'Presenteeism' Difficult to Quantify, Researcher Says
A new paper questions the validity of available tools for measuring revenue loss from "presenteeism," which has become a buzzword in occupational health studies.
Presenteeism – defined as “reduced productivity at work due to health conditions” – is increasingly recognized as a contributor to health costs for employers. But more work is needed to develop reliable tools to measure presenteeism and its economic impact, according to a paper published in the November Journal of Occupational and Environmental Medicine, official publication of the American College of Occupational and Environmental Medicine (ACOEM).
In the article, Dee W. Edington, who holds a doctorate, and colleagues at the Health Management Research Center of the University of Michigan propose a “three-year moratorium” on additional studies related to presenteeism and productivity until these measurement issues are addressed.
In recent years, presenteeism has become a buzzword in occupational health studies. Research suggests that presenteeism is a costly source of lost productivity and that steps to improve worker health can lead to measurable economic benefits. While a number of tools have been developed to measure presenteeism, concerns have been raised about their validity. Edington and co-authors pose some critical questions about available instruments for measurement of lost work time per individual: Is there one best way of measuring presenteeism? Are all instruments are actually measuring the same quality? Can they be validated against objective measures of productivity?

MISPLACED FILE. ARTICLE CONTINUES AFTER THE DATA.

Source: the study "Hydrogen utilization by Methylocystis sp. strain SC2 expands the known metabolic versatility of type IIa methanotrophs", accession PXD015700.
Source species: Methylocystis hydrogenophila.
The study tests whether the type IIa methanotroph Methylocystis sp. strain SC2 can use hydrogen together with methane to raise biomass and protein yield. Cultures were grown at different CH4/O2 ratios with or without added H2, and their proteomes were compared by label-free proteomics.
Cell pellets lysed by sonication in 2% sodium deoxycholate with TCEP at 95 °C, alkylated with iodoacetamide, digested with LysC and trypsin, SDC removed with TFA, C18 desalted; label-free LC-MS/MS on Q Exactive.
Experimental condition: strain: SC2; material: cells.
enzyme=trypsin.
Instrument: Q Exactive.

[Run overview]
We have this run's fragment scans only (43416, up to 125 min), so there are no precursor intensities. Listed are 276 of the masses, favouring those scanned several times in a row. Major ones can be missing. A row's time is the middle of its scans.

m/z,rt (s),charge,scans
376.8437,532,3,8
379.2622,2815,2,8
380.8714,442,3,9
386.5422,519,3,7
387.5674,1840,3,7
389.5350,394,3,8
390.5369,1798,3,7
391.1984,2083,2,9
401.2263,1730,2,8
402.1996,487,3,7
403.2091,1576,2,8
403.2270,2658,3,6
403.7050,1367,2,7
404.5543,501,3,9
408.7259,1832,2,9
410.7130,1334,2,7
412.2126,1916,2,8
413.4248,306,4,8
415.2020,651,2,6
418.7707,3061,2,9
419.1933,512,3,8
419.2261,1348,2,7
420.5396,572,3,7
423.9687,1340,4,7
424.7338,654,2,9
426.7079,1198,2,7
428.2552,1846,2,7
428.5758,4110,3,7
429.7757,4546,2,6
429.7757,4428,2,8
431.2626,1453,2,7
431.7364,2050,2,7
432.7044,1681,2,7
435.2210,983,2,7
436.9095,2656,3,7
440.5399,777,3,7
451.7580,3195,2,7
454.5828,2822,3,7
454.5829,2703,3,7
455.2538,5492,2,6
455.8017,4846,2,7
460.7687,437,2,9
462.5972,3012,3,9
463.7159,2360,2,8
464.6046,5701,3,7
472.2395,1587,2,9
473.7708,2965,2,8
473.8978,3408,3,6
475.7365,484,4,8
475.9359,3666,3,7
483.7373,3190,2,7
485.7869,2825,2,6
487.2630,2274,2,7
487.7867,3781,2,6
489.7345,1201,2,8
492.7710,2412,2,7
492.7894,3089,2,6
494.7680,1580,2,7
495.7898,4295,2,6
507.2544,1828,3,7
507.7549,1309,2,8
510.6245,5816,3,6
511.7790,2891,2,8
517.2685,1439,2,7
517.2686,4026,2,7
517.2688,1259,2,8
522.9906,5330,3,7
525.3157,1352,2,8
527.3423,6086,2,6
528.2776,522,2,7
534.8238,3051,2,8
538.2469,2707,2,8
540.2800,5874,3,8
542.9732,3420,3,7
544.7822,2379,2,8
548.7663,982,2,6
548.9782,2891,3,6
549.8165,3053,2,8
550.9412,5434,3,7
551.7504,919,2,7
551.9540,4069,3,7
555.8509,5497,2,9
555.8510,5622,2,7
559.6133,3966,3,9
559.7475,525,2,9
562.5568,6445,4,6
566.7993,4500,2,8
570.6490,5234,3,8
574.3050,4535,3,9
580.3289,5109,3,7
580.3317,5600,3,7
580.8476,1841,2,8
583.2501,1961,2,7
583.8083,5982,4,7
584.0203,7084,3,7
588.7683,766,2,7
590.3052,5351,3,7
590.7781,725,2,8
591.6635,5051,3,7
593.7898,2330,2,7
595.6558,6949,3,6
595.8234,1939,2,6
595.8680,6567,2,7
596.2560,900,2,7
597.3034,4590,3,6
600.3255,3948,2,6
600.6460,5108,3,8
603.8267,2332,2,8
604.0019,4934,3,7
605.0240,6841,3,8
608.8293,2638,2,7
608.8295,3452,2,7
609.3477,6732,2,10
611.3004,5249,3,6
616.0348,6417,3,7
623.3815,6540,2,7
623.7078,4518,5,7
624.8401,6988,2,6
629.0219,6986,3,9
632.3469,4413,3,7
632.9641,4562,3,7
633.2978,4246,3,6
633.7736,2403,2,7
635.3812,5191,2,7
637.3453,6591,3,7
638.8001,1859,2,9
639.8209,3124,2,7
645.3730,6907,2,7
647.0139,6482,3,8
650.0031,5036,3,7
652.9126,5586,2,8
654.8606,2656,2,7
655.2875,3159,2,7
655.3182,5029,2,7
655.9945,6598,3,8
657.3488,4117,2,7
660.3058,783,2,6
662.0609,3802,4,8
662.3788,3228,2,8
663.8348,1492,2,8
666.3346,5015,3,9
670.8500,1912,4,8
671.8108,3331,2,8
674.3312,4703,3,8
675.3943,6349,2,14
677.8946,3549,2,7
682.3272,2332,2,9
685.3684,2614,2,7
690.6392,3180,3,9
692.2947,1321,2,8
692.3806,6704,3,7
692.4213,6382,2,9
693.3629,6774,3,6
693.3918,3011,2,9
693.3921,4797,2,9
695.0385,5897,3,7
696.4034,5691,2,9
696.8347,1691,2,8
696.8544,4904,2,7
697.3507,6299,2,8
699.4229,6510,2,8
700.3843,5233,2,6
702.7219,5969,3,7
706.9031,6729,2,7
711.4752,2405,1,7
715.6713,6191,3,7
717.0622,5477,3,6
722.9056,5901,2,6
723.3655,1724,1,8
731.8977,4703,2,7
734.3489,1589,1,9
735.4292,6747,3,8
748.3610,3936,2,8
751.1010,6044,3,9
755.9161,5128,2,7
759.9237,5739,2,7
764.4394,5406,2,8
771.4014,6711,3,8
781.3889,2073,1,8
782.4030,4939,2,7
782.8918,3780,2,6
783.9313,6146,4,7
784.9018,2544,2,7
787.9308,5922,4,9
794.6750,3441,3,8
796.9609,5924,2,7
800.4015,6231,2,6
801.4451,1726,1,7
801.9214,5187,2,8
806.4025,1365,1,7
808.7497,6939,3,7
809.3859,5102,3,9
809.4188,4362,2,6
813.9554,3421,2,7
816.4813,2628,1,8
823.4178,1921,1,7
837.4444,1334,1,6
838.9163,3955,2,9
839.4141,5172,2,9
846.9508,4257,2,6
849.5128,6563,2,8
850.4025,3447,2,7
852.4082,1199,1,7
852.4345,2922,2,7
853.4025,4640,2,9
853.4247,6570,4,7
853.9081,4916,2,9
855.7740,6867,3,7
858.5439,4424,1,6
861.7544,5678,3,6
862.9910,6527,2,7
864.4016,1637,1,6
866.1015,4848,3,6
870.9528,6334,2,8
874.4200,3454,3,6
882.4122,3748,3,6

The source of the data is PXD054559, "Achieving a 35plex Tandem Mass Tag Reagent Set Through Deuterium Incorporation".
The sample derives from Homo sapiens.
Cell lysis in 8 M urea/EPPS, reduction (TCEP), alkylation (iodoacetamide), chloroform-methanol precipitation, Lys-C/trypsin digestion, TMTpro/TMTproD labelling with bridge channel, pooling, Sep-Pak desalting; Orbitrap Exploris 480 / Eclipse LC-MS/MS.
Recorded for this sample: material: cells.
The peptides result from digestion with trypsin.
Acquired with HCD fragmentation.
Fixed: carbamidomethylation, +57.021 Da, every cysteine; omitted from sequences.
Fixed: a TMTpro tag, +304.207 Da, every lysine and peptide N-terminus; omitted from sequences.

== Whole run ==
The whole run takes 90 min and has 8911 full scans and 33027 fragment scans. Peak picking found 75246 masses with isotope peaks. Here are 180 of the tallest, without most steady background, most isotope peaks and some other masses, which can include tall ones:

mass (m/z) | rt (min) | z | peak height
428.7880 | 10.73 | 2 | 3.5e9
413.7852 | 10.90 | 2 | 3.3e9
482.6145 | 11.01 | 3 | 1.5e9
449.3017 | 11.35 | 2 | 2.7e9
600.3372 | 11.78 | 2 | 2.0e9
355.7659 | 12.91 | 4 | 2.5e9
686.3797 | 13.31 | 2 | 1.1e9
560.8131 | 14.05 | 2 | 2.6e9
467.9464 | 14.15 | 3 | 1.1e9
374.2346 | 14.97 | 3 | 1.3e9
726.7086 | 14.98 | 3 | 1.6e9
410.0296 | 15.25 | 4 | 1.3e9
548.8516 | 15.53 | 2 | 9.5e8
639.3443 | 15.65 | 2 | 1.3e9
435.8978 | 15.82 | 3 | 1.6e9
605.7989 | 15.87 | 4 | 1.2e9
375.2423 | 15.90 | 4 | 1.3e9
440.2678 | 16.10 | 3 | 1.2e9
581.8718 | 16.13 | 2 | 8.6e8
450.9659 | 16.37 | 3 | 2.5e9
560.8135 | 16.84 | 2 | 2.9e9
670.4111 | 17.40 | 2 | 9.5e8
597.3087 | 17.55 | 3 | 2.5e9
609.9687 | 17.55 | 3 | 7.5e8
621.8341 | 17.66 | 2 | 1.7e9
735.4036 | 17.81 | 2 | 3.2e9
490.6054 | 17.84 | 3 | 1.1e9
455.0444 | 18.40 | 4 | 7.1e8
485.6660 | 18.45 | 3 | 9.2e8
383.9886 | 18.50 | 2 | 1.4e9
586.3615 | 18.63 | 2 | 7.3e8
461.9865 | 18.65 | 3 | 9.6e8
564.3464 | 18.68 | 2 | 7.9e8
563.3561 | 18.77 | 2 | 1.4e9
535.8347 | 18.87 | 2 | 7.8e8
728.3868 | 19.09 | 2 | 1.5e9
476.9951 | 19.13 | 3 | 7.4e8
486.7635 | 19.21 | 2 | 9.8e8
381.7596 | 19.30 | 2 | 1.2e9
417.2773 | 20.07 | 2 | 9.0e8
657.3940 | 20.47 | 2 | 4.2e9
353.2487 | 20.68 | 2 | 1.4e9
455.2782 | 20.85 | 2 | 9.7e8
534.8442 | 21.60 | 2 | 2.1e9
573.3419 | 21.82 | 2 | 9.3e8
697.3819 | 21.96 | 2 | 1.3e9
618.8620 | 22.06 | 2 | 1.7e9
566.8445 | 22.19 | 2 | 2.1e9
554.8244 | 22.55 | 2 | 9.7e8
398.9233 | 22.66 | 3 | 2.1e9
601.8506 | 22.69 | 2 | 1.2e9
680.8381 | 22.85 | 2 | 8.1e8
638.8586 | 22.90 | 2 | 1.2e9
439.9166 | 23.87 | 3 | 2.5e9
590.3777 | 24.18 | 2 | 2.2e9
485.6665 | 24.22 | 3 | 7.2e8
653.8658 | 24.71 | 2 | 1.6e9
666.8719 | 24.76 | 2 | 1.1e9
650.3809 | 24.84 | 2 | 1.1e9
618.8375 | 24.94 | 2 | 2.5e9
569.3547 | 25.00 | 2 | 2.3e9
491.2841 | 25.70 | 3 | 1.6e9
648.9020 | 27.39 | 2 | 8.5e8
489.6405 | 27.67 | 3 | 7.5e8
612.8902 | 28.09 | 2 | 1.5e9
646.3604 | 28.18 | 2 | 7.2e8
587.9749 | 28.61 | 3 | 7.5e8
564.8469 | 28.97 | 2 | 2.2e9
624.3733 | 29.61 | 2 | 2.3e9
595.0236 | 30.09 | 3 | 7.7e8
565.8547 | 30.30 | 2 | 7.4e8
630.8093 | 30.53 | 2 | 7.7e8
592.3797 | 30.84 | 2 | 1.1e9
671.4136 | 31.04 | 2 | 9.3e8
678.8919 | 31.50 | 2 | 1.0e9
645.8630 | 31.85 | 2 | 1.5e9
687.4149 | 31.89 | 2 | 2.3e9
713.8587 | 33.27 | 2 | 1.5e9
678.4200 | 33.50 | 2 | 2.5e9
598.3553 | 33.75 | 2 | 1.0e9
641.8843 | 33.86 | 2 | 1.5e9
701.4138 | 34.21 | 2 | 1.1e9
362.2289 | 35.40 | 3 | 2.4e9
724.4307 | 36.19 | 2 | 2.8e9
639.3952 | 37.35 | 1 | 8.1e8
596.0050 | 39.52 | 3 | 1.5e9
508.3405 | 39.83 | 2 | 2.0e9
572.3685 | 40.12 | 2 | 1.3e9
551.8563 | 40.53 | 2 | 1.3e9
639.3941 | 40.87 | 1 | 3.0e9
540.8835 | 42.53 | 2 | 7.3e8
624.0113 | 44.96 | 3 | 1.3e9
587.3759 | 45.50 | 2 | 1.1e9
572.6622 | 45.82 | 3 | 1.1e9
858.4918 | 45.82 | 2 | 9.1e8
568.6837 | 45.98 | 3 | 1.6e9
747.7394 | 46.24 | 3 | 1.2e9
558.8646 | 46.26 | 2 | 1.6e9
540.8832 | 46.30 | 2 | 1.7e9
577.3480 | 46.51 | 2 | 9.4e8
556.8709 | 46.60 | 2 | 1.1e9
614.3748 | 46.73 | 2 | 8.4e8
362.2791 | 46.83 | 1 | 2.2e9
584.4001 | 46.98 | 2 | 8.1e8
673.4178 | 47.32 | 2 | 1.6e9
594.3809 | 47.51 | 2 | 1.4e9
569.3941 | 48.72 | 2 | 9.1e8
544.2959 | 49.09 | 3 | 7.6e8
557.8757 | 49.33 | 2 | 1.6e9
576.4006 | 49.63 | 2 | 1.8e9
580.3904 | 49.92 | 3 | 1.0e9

These questions need to be answered before two other key issues are addressed: the expression of lost work time converted into lost productivity and the translation of lost productivity into dollar costs. Reliable tools for measurement, expression, and translation are needed to provide employers with valid estimates of the costs of presenteeism, and of the estimated savings from efforts to improve health (such as employee wellness plans).
While the “general and intuitive concept” of presenteeism has entered the mainstream consciousness, corporate leaders continue to be skeptical, according to Edington and colleagues. “If health-related presenteeism is truly an important construct, then the issues raised in this paper need to be addressed and resolved.”
Until more reliable tools are developed, Edington's group plans to suspend studies of presenteeism and its economic impact. They present a list of “limitations and assumptions” to help guide further development and validation of tools for measuring presenteeism. While that work is ongoing, they suggest that employers looking at the productivity impact of health problems focus on the population level (such as across a company or department), rather than the individual level.